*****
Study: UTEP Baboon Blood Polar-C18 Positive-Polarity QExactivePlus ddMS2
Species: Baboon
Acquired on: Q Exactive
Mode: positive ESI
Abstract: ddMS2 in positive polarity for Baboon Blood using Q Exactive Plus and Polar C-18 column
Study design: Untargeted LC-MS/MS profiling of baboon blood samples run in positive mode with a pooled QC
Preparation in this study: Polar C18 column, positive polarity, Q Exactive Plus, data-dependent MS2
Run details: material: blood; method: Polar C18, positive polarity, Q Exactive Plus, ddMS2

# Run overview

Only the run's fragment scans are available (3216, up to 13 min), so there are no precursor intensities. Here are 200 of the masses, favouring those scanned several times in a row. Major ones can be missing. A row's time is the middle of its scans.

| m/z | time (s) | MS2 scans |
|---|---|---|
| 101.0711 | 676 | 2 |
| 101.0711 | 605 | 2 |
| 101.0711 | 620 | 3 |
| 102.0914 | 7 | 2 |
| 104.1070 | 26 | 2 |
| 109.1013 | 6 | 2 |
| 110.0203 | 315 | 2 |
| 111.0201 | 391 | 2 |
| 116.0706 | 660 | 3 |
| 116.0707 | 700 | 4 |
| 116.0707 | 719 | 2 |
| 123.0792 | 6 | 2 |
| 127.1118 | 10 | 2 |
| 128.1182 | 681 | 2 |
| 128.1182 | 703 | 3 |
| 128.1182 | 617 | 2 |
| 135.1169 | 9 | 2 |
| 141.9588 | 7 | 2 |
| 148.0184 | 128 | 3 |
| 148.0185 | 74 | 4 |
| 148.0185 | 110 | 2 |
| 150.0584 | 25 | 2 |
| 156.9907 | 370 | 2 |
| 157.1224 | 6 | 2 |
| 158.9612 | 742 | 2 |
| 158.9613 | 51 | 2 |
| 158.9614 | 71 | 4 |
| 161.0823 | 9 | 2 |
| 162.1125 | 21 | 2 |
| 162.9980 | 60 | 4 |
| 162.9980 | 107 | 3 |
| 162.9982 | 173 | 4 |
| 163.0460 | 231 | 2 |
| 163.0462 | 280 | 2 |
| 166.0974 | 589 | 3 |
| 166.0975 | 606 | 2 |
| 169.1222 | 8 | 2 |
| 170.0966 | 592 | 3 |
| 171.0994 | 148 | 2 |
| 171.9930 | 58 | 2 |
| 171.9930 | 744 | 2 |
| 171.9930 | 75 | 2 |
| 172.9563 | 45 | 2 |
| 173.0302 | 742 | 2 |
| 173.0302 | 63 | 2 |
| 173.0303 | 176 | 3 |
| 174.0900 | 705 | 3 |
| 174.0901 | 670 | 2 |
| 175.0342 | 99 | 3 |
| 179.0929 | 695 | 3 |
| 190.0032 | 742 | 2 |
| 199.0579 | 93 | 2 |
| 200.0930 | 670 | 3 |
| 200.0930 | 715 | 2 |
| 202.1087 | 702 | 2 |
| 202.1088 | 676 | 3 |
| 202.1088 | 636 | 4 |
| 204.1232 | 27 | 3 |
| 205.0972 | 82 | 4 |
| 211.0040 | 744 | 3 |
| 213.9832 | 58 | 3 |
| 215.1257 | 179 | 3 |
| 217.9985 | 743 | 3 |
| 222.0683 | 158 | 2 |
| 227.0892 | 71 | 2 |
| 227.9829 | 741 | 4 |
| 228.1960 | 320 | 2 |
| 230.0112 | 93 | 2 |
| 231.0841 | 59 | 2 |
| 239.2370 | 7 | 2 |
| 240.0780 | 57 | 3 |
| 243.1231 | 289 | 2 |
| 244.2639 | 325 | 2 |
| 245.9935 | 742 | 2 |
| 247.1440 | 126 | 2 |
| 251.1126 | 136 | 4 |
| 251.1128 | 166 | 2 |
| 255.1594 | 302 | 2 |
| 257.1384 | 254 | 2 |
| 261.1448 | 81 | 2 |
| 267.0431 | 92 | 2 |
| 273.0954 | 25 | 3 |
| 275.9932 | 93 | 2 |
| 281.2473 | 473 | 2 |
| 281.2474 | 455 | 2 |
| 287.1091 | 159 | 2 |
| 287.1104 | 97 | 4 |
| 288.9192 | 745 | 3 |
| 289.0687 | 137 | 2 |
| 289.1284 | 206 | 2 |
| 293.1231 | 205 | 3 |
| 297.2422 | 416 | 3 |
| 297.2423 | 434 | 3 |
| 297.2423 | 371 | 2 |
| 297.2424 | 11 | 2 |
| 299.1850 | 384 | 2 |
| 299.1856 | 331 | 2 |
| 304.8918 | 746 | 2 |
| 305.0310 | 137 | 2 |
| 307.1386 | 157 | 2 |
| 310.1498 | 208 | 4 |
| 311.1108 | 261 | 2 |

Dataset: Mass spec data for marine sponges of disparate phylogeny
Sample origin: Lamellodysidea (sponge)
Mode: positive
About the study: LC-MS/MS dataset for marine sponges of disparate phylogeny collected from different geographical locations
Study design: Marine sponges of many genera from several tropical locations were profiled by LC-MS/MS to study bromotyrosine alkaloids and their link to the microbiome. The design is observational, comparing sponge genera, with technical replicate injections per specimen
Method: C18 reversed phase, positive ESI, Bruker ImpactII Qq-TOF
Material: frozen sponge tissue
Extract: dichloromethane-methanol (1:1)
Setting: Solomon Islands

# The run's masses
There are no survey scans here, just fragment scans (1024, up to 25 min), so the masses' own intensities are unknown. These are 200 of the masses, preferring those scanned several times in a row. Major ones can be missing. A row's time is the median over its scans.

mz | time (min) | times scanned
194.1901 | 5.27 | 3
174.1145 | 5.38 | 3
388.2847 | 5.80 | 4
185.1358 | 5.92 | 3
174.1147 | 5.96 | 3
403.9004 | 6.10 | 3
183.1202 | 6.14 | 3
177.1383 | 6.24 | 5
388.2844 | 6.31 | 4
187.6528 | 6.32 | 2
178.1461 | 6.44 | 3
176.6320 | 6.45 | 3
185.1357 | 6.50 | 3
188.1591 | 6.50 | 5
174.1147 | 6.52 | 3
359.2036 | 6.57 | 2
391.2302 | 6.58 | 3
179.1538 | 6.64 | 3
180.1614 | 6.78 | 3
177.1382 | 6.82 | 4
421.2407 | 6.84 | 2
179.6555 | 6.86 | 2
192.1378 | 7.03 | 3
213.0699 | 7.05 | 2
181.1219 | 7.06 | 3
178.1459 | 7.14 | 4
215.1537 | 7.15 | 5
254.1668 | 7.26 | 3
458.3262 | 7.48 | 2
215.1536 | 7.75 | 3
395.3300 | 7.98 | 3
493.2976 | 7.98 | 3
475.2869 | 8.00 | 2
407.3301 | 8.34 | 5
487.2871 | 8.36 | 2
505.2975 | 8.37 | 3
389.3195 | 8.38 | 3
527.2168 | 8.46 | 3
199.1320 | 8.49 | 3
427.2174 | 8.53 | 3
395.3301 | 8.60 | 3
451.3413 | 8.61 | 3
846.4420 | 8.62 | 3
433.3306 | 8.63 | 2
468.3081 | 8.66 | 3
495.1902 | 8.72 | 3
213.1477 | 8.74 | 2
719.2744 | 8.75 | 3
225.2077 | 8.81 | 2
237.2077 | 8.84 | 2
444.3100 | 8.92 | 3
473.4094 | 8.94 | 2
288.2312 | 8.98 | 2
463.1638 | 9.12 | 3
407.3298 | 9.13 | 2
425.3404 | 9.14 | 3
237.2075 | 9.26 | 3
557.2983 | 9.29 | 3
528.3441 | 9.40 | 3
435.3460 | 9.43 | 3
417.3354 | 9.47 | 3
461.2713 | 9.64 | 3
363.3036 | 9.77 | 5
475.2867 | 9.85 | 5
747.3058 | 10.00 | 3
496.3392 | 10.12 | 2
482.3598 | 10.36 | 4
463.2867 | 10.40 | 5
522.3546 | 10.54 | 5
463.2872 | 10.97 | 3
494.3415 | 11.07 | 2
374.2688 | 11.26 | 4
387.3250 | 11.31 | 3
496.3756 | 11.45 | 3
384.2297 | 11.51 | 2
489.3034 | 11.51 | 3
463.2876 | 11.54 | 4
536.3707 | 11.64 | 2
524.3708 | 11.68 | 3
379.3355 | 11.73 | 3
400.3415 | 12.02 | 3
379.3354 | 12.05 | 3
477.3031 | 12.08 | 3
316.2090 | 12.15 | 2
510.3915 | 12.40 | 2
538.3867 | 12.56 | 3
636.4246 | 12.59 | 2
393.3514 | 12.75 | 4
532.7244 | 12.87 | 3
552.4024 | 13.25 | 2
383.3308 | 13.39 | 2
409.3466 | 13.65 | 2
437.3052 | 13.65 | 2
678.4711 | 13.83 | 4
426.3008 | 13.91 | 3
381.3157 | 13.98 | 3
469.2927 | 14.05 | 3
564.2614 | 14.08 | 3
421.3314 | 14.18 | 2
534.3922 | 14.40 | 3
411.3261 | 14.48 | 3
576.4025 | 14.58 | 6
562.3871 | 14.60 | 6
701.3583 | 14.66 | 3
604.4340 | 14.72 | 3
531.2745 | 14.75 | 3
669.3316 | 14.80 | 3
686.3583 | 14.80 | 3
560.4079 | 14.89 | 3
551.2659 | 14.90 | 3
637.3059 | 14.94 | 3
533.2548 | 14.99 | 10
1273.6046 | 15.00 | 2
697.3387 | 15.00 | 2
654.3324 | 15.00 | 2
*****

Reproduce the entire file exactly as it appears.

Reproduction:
Study: UTEP Baboon Blood Polar-C18 Positive-Polarity QExactivePlus ddMS2
Species: Baboon
Acquired on: Q Exactive
Mode: positive ESI
Abstract: ddMS2 in positive polarity for Baboon Blood using Q Exactive Plus and Polar C-18 column
Study design: Untargeted LC-MS/MS profiling of baboon blood samples run in positive mode with a pooled QC
Preparation in this study: Polar C18 column, positive polarity, Q Exactive Plus, data-dependent MS2
Run details: material: blood; method: Polar C18, positive polarity, Q Exactive Plus, ddMS2

# Run overview

Only the run's fragment scans are available (3216, up to 13 min), so there are no precursor intensities. Here are 200 of the masses, favouring those scanned several times in a row. Major ones can be missing. A row's time is the middle of its scans.

| m/z | time (s) | MS2 scans |
|---|---|---|
| 101.0711 | 676 | 2 |
| 101.0711 | 605 | 2 |
| 101.0711 | 620 | 3 |
| 102.0914 | 7 | 2 |
| 104.1070 | 26 | 2 |
| 109.1013 | 6 | 2 |
| 110.0203 | 315 | 2 |
| 111.0201 | 391 | 2 |
| 116.0706 | 660 | 3 |
| 116.0707 | 700 | 4 |
| 116.0707 | 719 | 2 |
| 123.0792 | 6 | 2 |
| 127.1118 | 10 | 2 |
| 128.1182 | 681 | 2 |
| 128.1182 | 703 | 3 |
| 128.1182 | 617 | 2 |
| 135.1169 | 9 | 2 |
| 141.9588 | 7 | 2 |
| 148.0184 | 128 | 3 |
| 148.0185 | 74 | 4 |
| 148.0185 | 110 | 2 |
| 150.0584 | 25 | 2 |
| 156.9907 | 370 | 2 |
| 157.1224 | 6 | 2 |
| 158.9612 | 742 | 2 |
| 158.9613 | 51 | 2 |
| 158.9614 | 71 | 4 |
| 161.0823 | 9 | 2 |
| 162.1125 | 21 | 2 |
| 162.9980 | 60 | 4 |
| 162.9980 | 107 | 3 |
| 162.9982 | 173 | 4 |
| 163.0460 | 231 | 2 |
| 163.0462 | 280 | 2 |
| 166.0974 | 589 | 3 |
| 166.0975 | 606 | 2 |
| 169.1222 | 8 | 2 |
| 170.0966 | 592 | 3 |
| 171.0994 | 148 | 2 |
| 171.9930 | 58 | 2 |
| 171.9930 | 744 | 2 |
| 171.9930 | 75 | 2 |
| 172.9563 | 45 | 2 |
| 173.0302 | 742 | 2 |
| 173.0302 | 63 | 2 |
| 173.0303 | 176 | 3 |
| 174.0900 | 705 | 3 |
| 174.0901 | 670 | 2 |
| 175.0342 | 99 | 3 |
| 179.0929 | 695 | 3 |
| 190.0032 | 742 | 2 |
| 199.0579 | 93 | 2 |
| 200.0930 | 670 | 3 |
| 200.0930 | 715 | 2 |
| 202.1087 | 702 | 2 |
| 202.1088 | 676 | 3 |
| 202.1088 | 636 | 4 |
| 204.1232 | 27 | 3 |
| 205.0972 | 82 | 4 |
| 211.0040 | 744 | 3 |
| 213.9832 | 58 | 3 |
| 215.1257 | 179 | 3 |
| 217.9985 | 743 | 3 |
| 222.0683 | 158 | 2 |
| 227.0892 | 71 | 2 |
| 227.9829 | 741 | 4 |
| 228.1960 | 320 | 2 |
| 230.0112 | 93 | 2 |
| 231.0841 | 59 | 2 |
| 239.2370 | 7 | 2 |
| 240.0780 | 57 | 3 |
| 243.1231 | 289 | 2 |
| 244.2639 | 325 | 2 |
| 245.9935 | 742 | 2 |
| 247.1440 | 126 | 2 |
| 251.1126 | 136 | 4 |
| 251.1128 | 166 | 2 |
| 255.1594 | 302 | 2 |
| 257.1384 | 254 | 2 |
| 261.1448 | 81 | 2 |
| 267.0431 | 92 | 2 |
| 273.0954 | 25 | 3 |
| 275.9932 | 93 | 2 |
| 281.2473 | 473 | 2 |
| 281.2474 | 455 | 2 |
| 287.1091 | 159 | 2 |
| 287.1104 | 97 | 4 |
| 288.9192 | 745 | 3 |
| 289.0687 | 137 | 2 |
| 289.1284 | 206 | 2 |
| 293.1231 | 205 | 3 |
| 297.2422 | 416 | 3 |
| 297.2423 | 434 | 3 |
| 297.2423 | 371 | 2 |
| 297.2424 | 11 | 2 |
| 299.1850 | 384 | 2 |
| 299.1856 | 331 | 2 |
| 304.8918 | 746 | 2 |
| 305.0310 | 137 | 2 |
| 307.1386 | 157 | 2 |
| 310.1498 | 208 | 4 |
| 311.1108 | 261 | 2 |

Dataset: Mass spec data for marine sponges of disparate phylogeny
Sample origin: Lamellodysidea (sponge)
Mode: positive
About the study: LC-MS/MS dataset for marine sponges of disparate phylogeny collected from different geographical locations
Study design: Marine sponges of many genera from several tropical locations were profiled by LC-MS/MS to study bromotyrosine alkaloids and their link to the microbiome. The design is observational, comparing sponge genera, with technical replicate injections per specimen
Method: C18 reversed phase, positive ESI, Bruker ImpactII Qq-TOF
Material: frozen sponge tissue
Extract: dichloromethane-methanol (1:1)
Setting: Solomon Islands

# The run's masses
There are no survey scans here, just fragment scans (1024, up to 25 min), so the masses' own intensities are unknown. These are 200 of the masses, preferring those scanned several times in a row. Major ones can be missing. A row's time is the median over its scans.

mz | time (min) | times scanned
194.1901 | 5.27 | 3
174.1145 | 5.38 | 3
388.2847 | 5.80 | 4
185.1358 | 5.92 | 3
174.1147 | 5.96 | 3
403.9004 | 6.10 | 3
183.1202 | 6.14 | 3
177.1383 | 6.24 | 5
388.2844 | 6.31 | 4
187.6528 | 6.32 | 2
178.1461 | 6.44 | 3
176.6320 | 6.45 | 3
185.1357 | 6.50 | 3
188.1591 | 6.50 | 5
174.1147 | 6.52 | 3
359.2036 | 6.57 | 2
391.2302 | 6.58 | 3
179.1538 | 6.64 | 3
180.1614 | 6.78 | 3
177.1382 | 6.82 | 4
421.2407 | 6.84 | 2
179.6555 | 6.86 | 2
192.1378 | 7.03 | 3
213.0699 | 7.05 | 2
181.1219 | 7.06 | 3
178.1459 | 7.14 | 4
215.1537 | 7.15 | 5
254.1668 | 7.26 | 3
458.3262 | 7.48 | 2
215.1536 | 7.75 | 3
395.3300 | 7.98 | 3
493.2976 | 7.98 | 3
475.2869 | 8.00 | 2
407.3301 | 8.34 | 5
487.2871 | 8.36 | 2
505.2975 | 8.37 | 3
389.3195 | 8.38 | 3
527.2168 | 8.46 | 3
199.1320 | 8.49 | 3
427.2174 | 8.53 | 3
395.3301 | 8.60 | 3
451.3413 | 8.61 | 3
846.4420 | 8.62 | 3
433.3306 | 8.63 | 2
468.3081 | 8.66 | 3
495.1902 | 8.72 | 3
213.1477 | 8.74 | 2
719.2744 | 8.75 | 3
225.2077 | 8.81 | 2
237.2077 | 8.84 | 2
444.3100 | 8.92 | 3
473.4094 | 8.94 | 2
288.2312 | 8.98 | 2
463.1638 | 9.12 | 3
407.3298 | 9.13 | 2
425.3404 | 9.14 | 3
237.2075 | 9.26 | 3
557.2983 | 9.29 | 3
528.3441 | 9.40 | 3
435.3460 | 9.43 | 3
417.3354 | 9.47 | 3
461.2713 | 9.64 | 3
363.3036 | 9.77 | 5
475.2867 | 9.85 | 5
747.3058 | 10.00 | 3
496.3392 | 10.12 | 2
482.3598 | 10.36 | 4
463.2867 | 10.40 | 5
522.3546 | 10.54 | 5
463.2872 | 10.97 | 3
494.3415 | 11.07 | 2
374.2688 | 11.26 | 4
387.3250 | 11.31 | 3
496.3756 | 11.45 | 3
384.2297 | 11.51 | 2
489.3034 | 11.51 | 3
463.2876 | 11.54 | 4
536.3707 | 11.64 | 2
524.3708 | 11.68 | 3
379.3355 | 11.73 | 3
400.3415 | 12.02 | 3
379.3354 | 12.05 | 3
477.3031 | 12.08 | 3
316.2090 | 12.15 | 2
510.3915 | 12.40 | 2
538.3867 | 12.56 | 3
636.4246 | 12.59 | 2
393.3514 | 12.75 | 4
532.7244 | 12.87 | 3
552.4024 | 13.25 | 2
383.3308 | 13.39 | 2
409.3466 | 13.65 | 2
437.3052 | 13.65 | 2
678.4711 | 13.83 | 4
426.3008 | 13.91 | 3
381.3157 | 13.98 | 3
469.2927 | 14.05 | 3
564.2614 | 14.08 | 3
421.3314 | 14.18 | 2
534.3922 | 14.40 | 3
411.3261 | 14.48 | 3
576.4025 | 14.58 | 6
562.3871 | 14.60 | 6
701.3583 | 14.66 | 3
604.4340 | 14.72 | 3
531.2745 | 14.75 | 3
669.3316 | 14.80 | 3
686.3583 | 14.80 | 3
560.4079 | 14.89 | 3
551.2659 | 14.90 | 3
637.3059 | 14.94 | 3
533.2548 | 14.99 | 10
1273.6046 | 15.00 | 2
697.3387 | 15.00 | 2
654.3324 | 15.00 | 2